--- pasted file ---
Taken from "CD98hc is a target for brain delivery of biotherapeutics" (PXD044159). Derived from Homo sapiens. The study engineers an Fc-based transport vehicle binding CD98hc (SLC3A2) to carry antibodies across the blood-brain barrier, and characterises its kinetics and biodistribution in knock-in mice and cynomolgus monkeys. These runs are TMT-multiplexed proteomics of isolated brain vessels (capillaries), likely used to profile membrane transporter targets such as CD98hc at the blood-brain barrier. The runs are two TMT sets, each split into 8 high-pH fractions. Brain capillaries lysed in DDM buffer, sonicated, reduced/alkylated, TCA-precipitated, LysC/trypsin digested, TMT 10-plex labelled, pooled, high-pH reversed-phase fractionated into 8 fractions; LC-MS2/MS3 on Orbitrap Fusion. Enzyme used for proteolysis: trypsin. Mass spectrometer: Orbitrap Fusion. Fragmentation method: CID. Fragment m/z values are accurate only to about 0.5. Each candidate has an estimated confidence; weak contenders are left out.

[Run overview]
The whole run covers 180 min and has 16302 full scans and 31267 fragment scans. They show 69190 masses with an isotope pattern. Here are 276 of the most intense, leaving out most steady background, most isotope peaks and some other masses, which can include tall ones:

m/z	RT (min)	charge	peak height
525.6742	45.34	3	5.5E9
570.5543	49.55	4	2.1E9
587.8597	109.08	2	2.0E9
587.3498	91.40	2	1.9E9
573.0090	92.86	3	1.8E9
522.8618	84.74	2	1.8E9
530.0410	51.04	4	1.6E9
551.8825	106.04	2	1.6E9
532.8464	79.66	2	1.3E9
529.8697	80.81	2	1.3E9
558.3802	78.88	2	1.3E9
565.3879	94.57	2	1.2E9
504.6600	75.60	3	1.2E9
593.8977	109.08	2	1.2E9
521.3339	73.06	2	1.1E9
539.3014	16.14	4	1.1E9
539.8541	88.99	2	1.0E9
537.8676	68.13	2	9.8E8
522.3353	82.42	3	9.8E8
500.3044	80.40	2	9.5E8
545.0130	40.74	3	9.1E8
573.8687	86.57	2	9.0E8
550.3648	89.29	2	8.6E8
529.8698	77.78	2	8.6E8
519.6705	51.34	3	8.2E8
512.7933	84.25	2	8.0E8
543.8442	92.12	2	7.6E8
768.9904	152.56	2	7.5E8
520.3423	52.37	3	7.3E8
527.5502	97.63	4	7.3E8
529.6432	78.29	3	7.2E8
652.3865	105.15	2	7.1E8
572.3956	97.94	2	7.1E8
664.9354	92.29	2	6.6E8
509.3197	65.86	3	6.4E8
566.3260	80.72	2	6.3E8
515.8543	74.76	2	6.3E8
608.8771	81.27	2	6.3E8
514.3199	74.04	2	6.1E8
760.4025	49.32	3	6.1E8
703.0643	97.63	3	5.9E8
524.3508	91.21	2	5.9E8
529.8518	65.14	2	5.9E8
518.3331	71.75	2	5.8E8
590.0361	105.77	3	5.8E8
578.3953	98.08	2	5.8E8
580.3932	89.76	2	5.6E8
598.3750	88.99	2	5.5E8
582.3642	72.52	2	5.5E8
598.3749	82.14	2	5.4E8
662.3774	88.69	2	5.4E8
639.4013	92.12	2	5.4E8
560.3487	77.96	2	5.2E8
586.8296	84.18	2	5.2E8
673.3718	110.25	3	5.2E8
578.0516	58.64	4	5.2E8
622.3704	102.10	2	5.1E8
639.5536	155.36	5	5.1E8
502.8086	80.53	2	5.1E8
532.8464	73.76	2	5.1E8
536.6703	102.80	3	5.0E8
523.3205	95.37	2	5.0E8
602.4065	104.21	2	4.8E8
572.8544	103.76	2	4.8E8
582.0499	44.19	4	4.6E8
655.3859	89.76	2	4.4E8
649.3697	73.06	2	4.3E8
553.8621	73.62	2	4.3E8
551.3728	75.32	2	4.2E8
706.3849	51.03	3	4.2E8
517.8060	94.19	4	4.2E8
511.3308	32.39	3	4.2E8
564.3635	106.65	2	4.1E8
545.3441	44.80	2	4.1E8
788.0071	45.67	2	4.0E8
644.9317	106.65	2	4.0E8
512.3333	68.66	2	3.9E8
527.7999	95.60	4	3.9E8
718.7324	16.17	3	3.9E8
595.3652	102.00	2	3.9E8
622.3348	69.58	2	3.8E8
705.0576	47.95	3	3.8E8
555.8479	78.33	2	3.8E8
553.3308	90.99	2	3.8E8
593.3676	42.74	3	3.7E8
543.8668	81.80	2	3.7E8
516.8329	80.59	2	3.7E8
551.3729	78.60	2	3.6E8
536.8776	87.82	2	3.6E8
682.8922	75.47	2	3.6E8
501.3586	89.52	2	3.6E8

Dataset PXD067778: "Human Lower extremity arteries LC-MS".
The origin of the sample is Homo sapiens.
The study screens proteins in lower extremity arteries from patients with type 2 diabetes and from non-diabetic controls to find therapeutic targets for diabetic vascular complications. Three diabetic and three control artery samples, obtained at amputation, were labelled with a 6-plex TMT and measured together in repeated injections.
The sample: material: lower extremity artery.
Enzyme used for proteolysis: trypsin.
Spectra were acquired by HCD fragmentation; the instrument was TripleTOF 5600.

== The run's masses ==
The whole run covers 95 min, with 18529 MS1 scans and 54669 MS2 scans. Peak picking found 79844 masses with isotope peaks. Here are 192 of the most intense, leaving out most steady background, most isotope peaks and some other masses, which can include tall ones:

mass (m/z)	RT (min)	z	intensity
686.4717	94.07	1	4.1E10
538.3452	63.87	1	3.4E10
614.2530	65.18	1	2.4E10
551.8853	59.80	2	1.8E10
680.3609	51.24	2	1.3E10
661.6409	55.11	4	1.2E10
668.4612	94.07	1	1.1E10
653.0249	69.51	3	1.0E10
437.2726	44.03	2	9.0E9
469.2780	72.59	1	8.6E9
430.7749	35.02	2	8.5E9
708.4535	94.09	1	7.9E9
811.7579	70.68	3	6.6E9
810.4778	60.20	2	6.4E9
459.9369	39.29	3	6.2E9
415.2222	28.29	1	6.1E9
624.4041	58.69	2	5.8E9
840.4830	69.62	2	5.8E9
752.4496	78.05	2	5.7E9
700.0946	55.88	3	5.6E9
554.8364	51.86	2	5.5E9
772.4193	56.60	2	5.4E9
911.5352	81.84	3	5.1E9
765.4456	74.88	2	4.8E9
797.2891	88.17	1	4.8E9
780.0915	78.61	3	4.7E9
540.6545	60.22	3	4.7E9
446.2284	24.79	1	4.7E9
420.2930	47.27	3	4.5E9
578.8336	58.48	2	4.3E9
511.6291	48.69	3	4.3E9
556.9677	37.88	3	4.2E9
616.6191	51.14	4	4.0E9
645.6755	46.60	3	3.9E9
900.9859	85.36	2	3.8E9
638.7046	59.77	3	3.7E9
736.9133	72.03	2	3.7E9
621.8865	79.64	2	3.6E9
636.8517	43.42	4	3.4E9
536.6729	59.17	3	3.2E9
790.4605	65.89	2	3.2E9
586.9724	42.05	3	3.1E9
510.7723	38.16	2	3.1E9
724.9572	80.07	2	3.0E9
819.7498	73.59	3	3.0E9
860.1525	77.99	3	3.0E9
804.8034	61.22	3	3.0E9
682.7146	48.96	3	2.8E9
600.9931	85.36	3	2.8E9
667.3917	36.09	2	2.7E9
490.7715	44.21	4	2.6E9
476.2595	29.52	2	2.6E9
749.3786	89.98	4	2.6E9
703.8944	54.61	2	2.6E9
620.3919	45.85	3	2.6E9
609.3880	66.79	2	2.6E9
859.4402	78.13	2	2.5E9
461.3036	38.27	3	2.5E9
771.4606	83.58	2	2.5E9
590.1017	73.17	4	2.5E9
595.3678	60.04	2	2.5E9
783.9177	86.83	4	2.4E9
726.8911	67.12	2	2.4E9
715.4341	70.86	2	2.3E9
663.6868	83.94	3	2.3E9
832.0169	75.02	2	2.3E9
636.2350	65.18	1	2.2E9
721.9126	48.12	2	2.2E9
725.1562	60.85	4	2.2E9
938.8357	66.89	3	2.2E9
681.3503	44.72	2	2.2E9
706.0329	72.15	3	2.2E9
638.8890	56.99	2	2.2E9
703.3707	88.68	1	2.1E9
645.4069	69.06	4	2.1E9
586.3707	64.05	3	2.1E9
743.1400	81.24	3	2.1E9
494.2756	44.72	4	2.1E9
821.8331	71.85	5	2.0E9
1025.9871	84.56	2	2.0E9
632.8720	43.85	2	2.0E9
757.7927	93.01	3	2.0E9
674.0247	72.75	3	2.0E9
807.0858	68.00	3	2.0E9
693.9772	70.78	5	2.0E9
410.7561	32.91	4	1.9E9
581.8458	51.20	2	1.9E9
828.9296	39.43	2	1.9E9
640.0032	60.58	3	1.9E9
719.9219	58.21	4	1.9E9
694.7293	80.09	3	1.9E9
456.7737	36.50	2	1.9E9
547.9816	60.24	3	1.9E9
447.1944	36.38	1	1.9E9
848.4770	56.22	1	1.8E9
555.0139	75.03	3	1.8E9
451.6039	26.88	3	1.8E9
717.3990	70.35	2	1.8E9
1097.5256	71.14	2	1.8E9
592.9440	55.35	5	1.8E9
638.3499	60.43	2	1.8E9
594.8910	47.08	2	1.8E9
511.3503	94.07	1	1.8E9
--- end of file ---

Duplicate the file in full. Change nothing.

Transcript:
Taken from "CD98hc is a target for brain delivery of biotherapeutics" (PXD044159). Derived from Homo sapiens. The study engineers an Fc-based transport vehicle binding CD98hc (SLC3A2) to carry antibodies across the blood-brain barrier, and characterises its kinetics and biodistribution in knock-in mice and cynomolgus monkeys. These runs are TMT-multiplexed proteomics of isolated brain vessels (capillaries), likely used to profile membrane transporter targets such as CD98hc at the blood-brain barrier. The runs are two TMT sets, each split into 8 high-pH fractions. Brain capillaries lysed in DDM buffer, sonicated, reduced/alkylated, TCA-precipitated, LysC/trypsin digested, TMT 10-plex labelled, pooled, high-pH reversed-phase fractionated into 8 fractions; LC-MS2/MS3 on Orbitrap Fusion. Enzyme used for proteolysis: trypsin. Mass spectrometer: Orbitrap Fusion. Fragmentation method: CID. Fragment m/z values are accurate only to about 0.5. Each candidate has an estimated confidence; weak contenders are left out.

[Run overview]
The whole run covers 180 min and has 16302 full scans and 31267 fragment scans. They show 69190 masses with an isotope pattern. Here are 276 of the most intense, leaving out most steady background, most isotope peaks and some other masses, which can include tall ones:

m/z	RT (min)	charge	peak height
525.6742	45.34	3	5.5E9
570.5543	49.55	4	2.1E9
587.8597	109.08	2	2.0E9
587.3498	91.40	2	1.9E9
573.0090	92.86	3	1.8E9
522.8618	84.74	2	1.8E9
530.0410	51.04	4	1.6E9
551.8825	106.04	2	1.6E9
532.8464	79.66	2	1.3E9
529.8697	80.81	2	1.3E9
558.3802	78.88	2	1.3E9
565.3879	94.57	2	1.2E9
504.6600	75.60	3	1.2E9
593.8977	109.08	2	1.2E9
521.3339	73.06	2	1.1E9
539.3014	16.14	4	1.1E9
539.8541	88.99	2	1.0E9
537.8676	68.13	2	9.8E8
522.3353	82.42	3	9.8E8
500.3044	80.40	2	9.5E8
545.0130	40.74	3	9.1E8
573.8687	86.57	2	9.0E8
550.3648	89.29	2	8.6E8
529.8698	77.78	2	8.6E8
519.6705	51.34	3	8.2E8
512.7933	84.25	2	8.0E8
543.8442	92.12	2	7.6E8
768.9904	152.56	2	7.5E8
520.3423	52.37	3	7.3E8
527.5502	97.63	4	7.3E8
529.6432	78.29	3	7.2E8
652.3865	105.15	2	7.1E8
572.3956	97.94	2	7.1E8
664.9354	92.29	2	6.6E8
509.3197	65.86	3	6.4E8
566.3260	80.72	2	6.3E8
515.8543	74.76	2	6.3E8
608.8771	81.27	2	6.3E8
514.3199	74.04	2	6.1E8
760.4025	49.32	3	6.1E8
703.0643	97.63	3	5.9E8
524.3508	91.21	2	5.9E8
529.8518	65.14	2	5.9E8
518.3331	71.75	2	5.8E8
590.0361	105.77	3	5.8E8
578.3953	98.08	2	5.8E8
580.3932	89.76	2	5.6E8
598.3750	88.99	2	5.5E8
582.3642	72.52	2	5.5E8
598.3749	82.14	2	5.4E8
662.3774	88.69	2	5.4E8
639.4013	92.12	2	5.4E8
560.3487	77.96	2	5.2E8
586.8296	84.18	2	5.2E8
673.3718	110.25	3	5.2E8
578.0516	58.64	4	5.2E8
622.3704	102.10	2	5.1E8
639.5536	155.36	5	5.1E8
502.8086	80.53	2	5.1E8
532.8464	73.76	2	5.1E8
536.6703	102.80	3	5.0E8
523.3205	95.37	2	5.0E8
602.4065	104.21	2	4.8E8
572.8544	103.76	2	4.8E8
582.0499	44.19	4	4.6E8
655.3859	89.76	2	4.4E8
649.3697	73.06	2	4.3E8
553.8621	73.62	2	4.3E8
551.3728	75.32	2	4.2E8
706.3849	51.03	3	4.2E8
517.8060	94.19	4	4.2E8
511.3308	32.39	3	4.2E8
564.3635	106.65	2	4.1E8
545.3441	44.80	2	4.1E8
788.0071	45.67	2	4.0E8
644.9317	106.65	2	4.0E8
512.3333	68.66	2	3.9E8
527.7999	95.60	4	3.9E8
718.7324	16.17	3	3.9E8
595.3652	102.00	2	3.9E8
622.3348	69.58	2	3.8E8
705.0576	47.95	3	3.8E8
555.8479	78.33	2	3.8E8
553.3308	90.99	2	3.8E8
593.3676	42.74	3	3.7E8
543.8668	81.80	2	3.7E8
516.8329	80.59	2	3.7E8
551.3729	78.60	2	3.6E8
536.8776	87.82	2	3.6E8
682.8922	75.47	2	3.6E8
501.3586	89.52	2	3.6E8

Dataset PXD067778: "Human Lower extremity arteries LC-MS".
The origin of the sample is Homo sapiens.
The study screens proteins in lower extremity arteries from patients with type 2 diabetes and from non-diabetic controls to find therapeutic targets for diabetic vascular complications. Three diabetic and three control artery samples, obtained at amputation, were labelled with a 6-plex TMT and measured together in repeated injections.
The sample: material: lower extremity artery.
Enzyme used for proteolysis: trypsin.
Spectra were acquired by HCD fragmentation; the instrument was TripleTOF 5600.

== The run's masses ==
The whole run covers 95 min, with 18529 MS1 scans and 54669 MS2 scans. Peak picking found 79844 masses with isotope peaks. Here are 192 of the most intense, leaving out most steady background, most isotope peaks and some other masses, which can include tall ones:

mass (m/z)	RT (min)	z	intensity
686.4717	94.07	1	4.1E10
538.3452	63.87	1	3.4E10
614.2530	65.18	1	2.4E10
551.8853	59.80	2	1.8E10
680.3609	51.24	2	1.3E10
661.6409	55.11	4	1.2E10
668.4612	94.07	1	1.1E10
653.0249	69.51	3	1.0E10
437.2726	44.03	2	9.0E9
469.2780	72.59	1	8.6E9
430.7749	35.02	2	8.5E9
708.4535	94.09	1	7.9E9
811.7579	70.68	3	6.6E9
810.4778	60.20	2	6.4E9
459.9369	39.29	3	6.2E9
415.2222	28.29	1	6.1E9
624.4041	58.69	2	5.8E9
840.4830	69.62	2	5.8E9
752.4496	78.05	2	5.7E9
700.0946	55.88	3	5.6E9
554.8364	51.86	2	5.5E9
772.4193	56.60	2	5.4E9
911.5352	81.84	3	5.1E9
765.4456	74.88	2	4.8E9
797.2891	88.17	1	4.8E9
780.0915	78.61	3	4.7E9
540.6545	60.22	3	4.7E9
446.2284	24.79	1	4.7E9
420.2930	47.27	3	4.5E9
578.8336	58.48	2	4.3E9
511.6291	48.69	3	4.3E9
556.9677	37.88	3	4.2E9
616.6191	51.14	4	4.0E9
645.6755	46.60	3	3.9E9
900.9859	85.36	2	3.8E9
638.7046	59.77	3	3.7E9
736.9133	72.03	2	3.7E9
621.8865	79.64	2	3.6E9
636.8517	43.42	4	3.4E9
536.6729	59.17	3	3.2E9
790.4605	65.89	2	3.2E9
586.9724	42.05	3	3.1E9
510.7723	38.16	2	3.1E9
724.9572	80.07	2	3.0E9
819.7498	73.59	3	3.0E9
860.1525	77.99	3	3.0E9
804.8034	61.22	3	3.0E9
682.7146	48.96	3	2.8E9
600.9931	85.36	3	2.8E9
667.3917	36.09	2	2.7E9
490.7715	44.21	4	2.6E9
476.2595	29.52	2	2.6E9
749.3786	89.98	4	2.6E9
703.8944	54.61	2	2.6E9
620.3919	45.85	3	2.6E9
609.3880	66.79	2	2.6E9
859.4402	78.13	2	2.5E9
461.3036	38.27	3	2.5E9
771.4606	83.58	2	2.5E9
590.1017	73.17	4	2.5E9
595.3678	60.04	2	2.5E9
783.9177	86.83	4	2.4E9
726.8911	67.12	2	2.4E9
715.4341	70.86	2	2.3E9
663.6868	83.94	3	2.3E9
832.0169	75.02	2	2.3E9
636.2350	65.18	1	2.2E9
721.9126	48.12	2	2.2E9
725.1562	60.85	4	2.2E9
938.8357	66.89	3	2.2E9
681.3503	44.72	2	2.2E9
706.0329	72.15	3	2.2E9
638.8890	56.99	2	2.2E9
703.3707	88.68	1	2.1E9
645.4069	69.06	4	2.1E9
586.3707	64.05	3	2.1E9
743.1400	81.24	3	2.1E9
494.2756	44.72	4	2.1E9
821.8331	71.85	5	2.0E9
1025.9871	84.56	2	2.0E9
632.8720	43.85	2	2.0E9
757.7927	93.01	3	2.0E9
674.0247	72.75	3	2.0E9
807.0858	68.00	3	2.0E9
693.9772	70.78	5	2.0E9
410.7561	32.91	4	1.9E9
581.8458	51.20	2	1.9E9
828.9296	39.43	2	1.9E9
640.0032	60.58	3	1.9E9
719.9219	58.21	4	1.9E9
694.7293	80.09	3	1.9E9
456.7737	36.50	2	1.9E9
547.9816	60.24	3	1.9E9
447.1944	36.38	1	1.9E9
848.4770	56.22	1	1.8E9
555.0139	75.03	3	1.8E9
451.6039	26.88	3	1.8E9
717.3990	70.35	2	1.8E9
1097.5256	71.14	2	1.8E9
592.9440	55.35	5	1.8E9
638.3499	60.43	2	1.8E9
594.8910	47.08	2	1.8E9
511.3503	94.07	1	1.8E9